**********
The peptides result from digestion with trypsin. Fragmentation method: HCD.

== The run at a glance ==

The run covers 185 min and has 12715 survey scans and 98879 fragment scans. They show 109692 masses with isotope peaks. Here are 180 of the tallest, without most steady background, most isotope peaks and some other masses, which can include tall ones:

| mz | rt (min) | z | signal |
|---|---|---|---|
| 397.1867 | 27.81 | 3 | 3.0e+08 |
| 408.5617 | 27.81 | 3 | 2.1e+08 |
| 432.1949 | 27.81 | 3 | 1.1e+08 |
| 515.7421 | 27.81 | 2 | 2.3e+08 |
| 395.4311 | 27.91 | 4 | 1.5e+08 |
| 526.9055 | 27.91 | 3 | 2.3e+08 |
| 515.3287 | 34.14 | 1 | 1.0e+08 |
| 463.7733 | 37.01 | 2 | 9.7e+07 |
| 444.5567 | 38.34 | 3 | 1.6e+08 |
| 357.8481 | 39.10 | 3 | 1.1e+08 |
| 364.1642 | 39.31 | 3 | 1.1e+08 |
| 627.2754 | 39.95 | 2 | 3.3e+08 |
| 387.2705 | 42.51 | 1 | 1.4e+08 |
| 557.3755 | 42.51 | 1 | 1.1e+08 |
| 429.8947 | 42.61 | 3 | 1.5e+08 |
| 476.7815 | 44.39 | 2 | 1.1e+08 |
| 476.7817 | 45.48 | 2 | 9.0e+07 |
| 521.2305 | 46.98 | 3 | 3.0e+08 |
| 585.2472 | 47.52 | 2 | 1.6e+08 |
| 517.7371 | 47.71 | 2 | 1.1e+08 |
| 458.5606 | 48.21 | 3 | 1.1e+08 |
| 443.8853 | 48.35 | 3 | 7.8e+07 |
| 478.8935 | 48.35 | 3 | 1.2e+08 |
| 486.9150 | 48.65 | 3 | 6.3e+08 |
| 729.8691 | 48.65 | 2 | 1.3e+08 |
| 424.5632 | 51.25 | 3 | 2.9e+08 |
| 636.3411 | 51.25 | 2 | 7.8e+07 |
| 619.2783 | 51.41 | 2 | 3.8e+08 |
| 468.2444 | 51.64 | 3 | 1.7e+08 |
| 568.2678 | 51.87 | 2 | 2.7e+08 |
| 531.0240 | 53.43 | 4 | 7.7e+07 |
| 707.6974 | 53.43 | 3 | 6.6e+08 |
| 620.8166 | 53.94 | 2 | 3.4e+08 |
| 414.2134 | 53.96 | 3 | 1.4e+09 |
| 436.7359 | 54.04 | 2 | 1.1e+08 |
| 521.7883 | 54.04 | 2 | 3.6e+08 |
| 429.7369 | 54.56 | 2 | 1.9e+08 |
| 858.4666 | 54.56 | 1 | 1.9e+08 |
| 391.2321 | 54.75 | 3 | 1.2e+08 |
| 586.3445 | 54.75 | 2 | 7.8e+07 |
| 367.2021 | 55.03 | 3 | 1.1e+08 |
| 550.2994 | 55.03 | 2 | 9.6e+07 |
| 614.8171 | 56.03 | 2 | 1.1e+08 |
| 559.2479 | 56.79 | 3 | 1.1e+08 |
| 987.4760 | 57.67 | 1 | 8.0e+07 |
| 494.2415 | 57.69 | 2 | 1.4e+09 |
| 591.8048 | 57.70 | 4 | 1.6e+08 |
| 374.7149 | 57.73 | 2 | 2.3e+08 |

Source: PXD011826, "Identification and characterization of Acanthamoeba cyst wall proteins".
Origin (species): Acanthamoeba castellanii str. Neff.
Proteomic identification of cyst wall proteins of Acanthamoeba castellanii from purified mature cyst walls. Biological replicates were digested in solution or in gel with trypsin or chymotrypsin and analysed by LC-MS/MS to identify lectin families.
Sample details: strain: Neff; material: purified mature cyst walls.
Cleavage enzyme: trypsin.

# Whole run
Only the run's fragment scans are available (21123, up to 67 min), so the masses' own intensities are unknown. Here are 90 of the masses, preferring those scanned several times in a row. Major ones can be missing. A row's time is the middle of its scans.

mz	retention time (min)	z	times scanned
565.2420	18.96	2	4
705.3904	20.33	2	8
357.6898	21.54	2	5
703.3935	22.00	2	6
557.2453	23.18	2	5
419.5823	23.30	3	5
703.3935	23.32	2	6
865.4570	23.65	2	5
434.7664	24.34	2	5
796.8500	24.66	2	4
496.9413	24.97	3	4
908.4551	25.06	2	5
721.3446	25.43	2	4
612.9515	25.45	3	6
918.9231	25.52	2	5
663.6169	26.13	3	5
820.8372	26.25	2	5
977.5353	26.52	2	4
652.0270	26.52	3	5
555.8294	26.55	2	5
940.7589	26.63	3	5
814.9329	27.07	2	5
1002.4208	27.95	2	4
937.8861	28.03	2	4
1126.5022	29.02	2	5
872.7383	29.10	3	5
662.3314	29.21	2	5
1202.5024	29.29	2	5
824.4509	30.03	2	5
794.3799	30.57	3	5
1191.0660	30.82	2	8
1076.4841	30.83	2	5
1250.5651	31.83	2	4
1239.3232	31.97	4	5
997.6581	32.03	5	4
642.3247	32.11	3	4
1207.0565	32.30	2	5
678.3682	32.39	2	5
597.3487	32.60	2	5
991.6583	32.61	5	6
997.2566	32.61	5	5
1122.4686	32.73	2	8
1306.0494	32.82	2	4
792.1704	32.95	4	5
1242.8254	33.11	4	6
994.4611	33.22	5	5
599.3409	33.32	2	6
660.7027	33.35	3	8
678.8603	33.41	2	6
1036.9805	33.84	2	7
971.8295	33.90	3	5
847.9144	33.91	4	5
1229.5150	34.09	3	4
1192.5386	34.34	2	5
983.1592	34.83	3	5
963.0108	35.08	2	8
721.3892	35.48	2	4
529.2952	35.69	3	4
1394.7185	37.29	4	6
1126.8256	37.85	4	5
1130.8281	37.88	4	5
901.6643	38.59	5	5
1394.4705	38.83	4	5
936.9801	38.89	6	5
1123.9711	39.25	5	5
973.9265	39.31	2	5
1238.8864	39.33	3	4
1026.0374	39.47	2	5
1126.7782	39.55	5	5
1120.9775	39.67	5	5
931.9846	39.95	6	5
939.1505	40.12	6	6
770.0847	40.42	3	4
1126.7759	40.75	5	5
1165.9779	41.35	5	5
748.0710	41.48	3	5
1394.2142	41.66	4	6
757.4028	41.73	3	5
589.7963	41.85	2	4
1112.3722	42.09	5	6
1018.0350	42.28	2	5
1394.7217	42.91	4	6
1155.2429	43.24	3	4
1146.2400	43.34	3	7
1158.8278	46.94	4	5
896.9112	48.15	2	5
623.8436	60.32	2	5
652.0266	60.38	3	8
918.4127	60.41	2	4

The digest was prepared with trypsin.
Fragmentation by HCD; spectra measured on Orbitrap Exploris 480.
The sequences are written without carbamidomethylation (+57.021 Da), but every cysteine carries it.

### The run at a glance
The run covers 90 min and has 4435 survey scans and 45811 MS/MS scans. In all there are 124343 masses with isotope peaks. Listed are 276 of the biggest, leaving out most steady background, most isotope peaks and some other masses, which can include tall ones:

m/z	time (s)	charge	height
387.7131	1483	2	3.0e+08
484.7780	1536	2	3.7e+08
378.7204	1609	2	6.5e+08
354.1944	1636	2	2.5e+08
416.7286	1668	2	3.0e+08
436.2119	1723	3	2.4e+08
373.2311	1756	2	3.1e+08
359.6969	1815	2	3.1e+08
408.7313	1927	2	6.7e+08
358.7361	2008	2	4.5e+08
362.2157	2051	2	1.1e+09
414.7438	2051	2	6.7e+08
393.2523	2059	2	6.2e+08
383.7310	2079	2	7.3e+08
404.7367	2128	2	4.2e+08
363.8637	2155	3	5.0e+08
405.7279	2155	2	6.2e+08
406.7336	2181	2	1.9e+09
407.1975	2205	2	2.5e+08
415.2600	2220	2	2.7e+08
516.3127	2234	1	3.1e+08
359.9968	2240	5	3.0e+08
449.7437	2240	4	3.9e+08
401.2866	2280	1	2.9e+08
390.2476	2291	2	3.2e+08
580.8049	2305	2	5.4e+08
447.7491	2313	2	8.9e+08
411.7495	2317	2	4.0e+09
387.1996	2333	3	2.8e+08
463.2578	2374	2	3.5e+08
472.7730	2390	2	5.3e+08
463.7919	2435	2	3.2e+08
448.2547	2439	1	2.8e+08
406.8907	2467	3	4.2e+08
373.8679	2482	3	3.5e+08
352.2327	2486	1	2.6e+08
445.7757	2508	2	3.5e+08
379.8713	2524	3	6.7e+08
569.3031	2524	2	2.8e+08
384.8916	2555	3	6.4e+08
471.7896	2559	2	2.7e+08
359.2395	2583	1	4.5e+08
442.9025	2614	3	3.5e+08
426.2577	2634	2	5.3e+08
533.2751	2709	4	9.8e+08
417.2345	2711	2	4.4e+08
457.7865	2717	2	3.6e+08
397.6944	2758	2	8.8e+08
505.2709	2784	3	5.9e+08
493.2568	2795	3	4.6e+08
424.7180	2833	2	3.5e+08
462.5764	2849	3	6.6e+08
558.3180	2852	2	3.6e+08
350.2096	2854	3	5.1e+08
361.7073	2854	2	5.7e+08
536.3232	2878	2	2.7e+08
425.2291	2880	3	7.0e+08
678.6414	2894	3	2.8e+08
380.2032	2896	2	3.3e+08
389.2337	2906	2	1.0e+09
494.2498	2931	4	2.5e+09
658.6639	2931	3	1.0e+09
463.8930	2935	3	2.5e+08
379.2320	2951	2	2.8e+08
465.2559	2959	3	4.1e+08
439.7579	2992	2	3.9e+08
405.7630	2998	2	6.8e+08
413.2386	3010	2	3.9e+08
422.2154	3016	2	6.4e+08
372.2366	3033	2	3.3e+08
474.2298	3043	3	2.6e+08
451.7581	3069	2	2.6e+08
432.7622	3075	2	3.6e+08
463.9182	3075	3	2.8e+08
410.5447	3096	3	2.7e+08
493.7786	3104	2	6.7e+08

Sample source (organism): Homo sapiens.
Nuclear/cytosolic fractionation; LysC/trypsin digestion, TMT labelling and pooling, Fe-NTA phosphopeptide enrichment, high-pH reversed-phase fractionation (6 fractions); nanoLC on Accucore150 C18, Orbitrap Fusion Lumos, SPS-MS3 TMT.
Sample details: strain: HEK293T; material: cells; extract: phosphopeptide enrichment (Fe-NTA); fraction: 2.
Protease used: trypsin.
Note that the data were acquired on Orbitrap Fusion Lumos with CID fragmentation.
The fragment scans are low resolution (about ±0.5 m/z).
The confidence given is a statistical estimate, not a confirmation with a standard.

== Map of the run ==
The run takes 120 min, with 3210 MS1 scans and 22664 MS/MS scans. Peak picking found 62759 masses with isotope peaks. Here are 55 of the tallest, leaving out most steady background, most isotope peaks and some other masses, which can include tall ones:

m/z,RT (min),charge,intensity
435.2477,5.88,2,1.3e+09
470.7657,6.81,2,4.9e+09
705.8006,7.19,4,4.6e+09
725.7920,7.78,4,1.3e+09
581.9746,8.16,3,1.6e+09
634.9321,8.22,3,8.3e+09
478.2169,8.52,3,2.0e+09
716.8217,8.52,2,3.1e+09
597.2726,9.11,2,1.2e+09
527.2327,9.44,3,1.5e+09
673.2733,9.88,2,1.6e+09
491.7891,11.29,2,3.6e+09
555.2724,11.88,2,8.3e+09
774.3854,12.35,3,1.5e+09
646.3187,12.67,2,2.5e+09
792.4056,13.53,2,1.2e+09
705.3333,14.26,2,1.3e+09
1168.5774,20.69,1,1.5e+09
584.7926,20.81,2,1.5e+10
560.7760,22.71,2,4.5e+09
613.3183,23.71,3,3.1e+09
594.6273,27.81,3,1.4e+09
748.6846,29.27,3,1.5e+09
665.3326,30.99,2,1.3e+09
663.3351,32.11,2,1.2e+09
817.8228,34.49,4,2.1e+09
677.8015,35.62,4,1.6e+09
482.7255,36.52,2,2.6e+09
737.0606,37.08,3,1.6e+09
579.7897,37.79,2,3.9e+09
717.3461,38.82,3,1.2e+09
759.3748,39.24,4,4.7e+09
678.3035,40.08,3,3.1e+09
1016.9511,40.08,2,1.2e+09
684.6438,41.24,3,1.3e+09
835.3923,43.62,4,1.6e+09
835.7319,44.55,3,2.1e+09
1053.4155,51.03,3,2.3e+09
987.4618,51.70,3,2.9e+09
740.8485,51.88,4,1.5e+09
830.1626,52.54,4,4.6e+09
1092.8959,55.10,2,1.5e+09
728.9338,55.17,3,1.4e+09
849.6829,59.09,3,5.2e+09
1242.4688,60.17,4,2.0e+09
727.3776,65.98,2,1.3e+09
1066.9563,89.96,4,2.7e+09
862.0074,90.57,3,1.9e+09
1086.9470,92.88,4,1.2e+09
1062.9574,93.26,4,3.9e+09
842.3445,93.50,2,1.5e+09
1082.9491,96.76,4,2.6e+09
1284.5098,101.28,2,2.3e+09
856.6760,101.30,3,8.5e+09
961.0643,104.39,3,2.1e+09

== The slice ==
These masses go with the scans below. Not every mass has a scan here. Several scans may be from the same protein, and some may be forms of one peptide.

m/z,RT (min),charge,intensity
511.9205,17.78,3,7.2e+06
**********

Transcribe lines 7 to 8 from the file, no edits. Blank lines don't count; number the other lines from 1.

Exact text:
| 408.5617 | 27.81 | 3 | 2.1e+08 |
| 432.1949 | 27.81 | 3 | 1.1e+08 |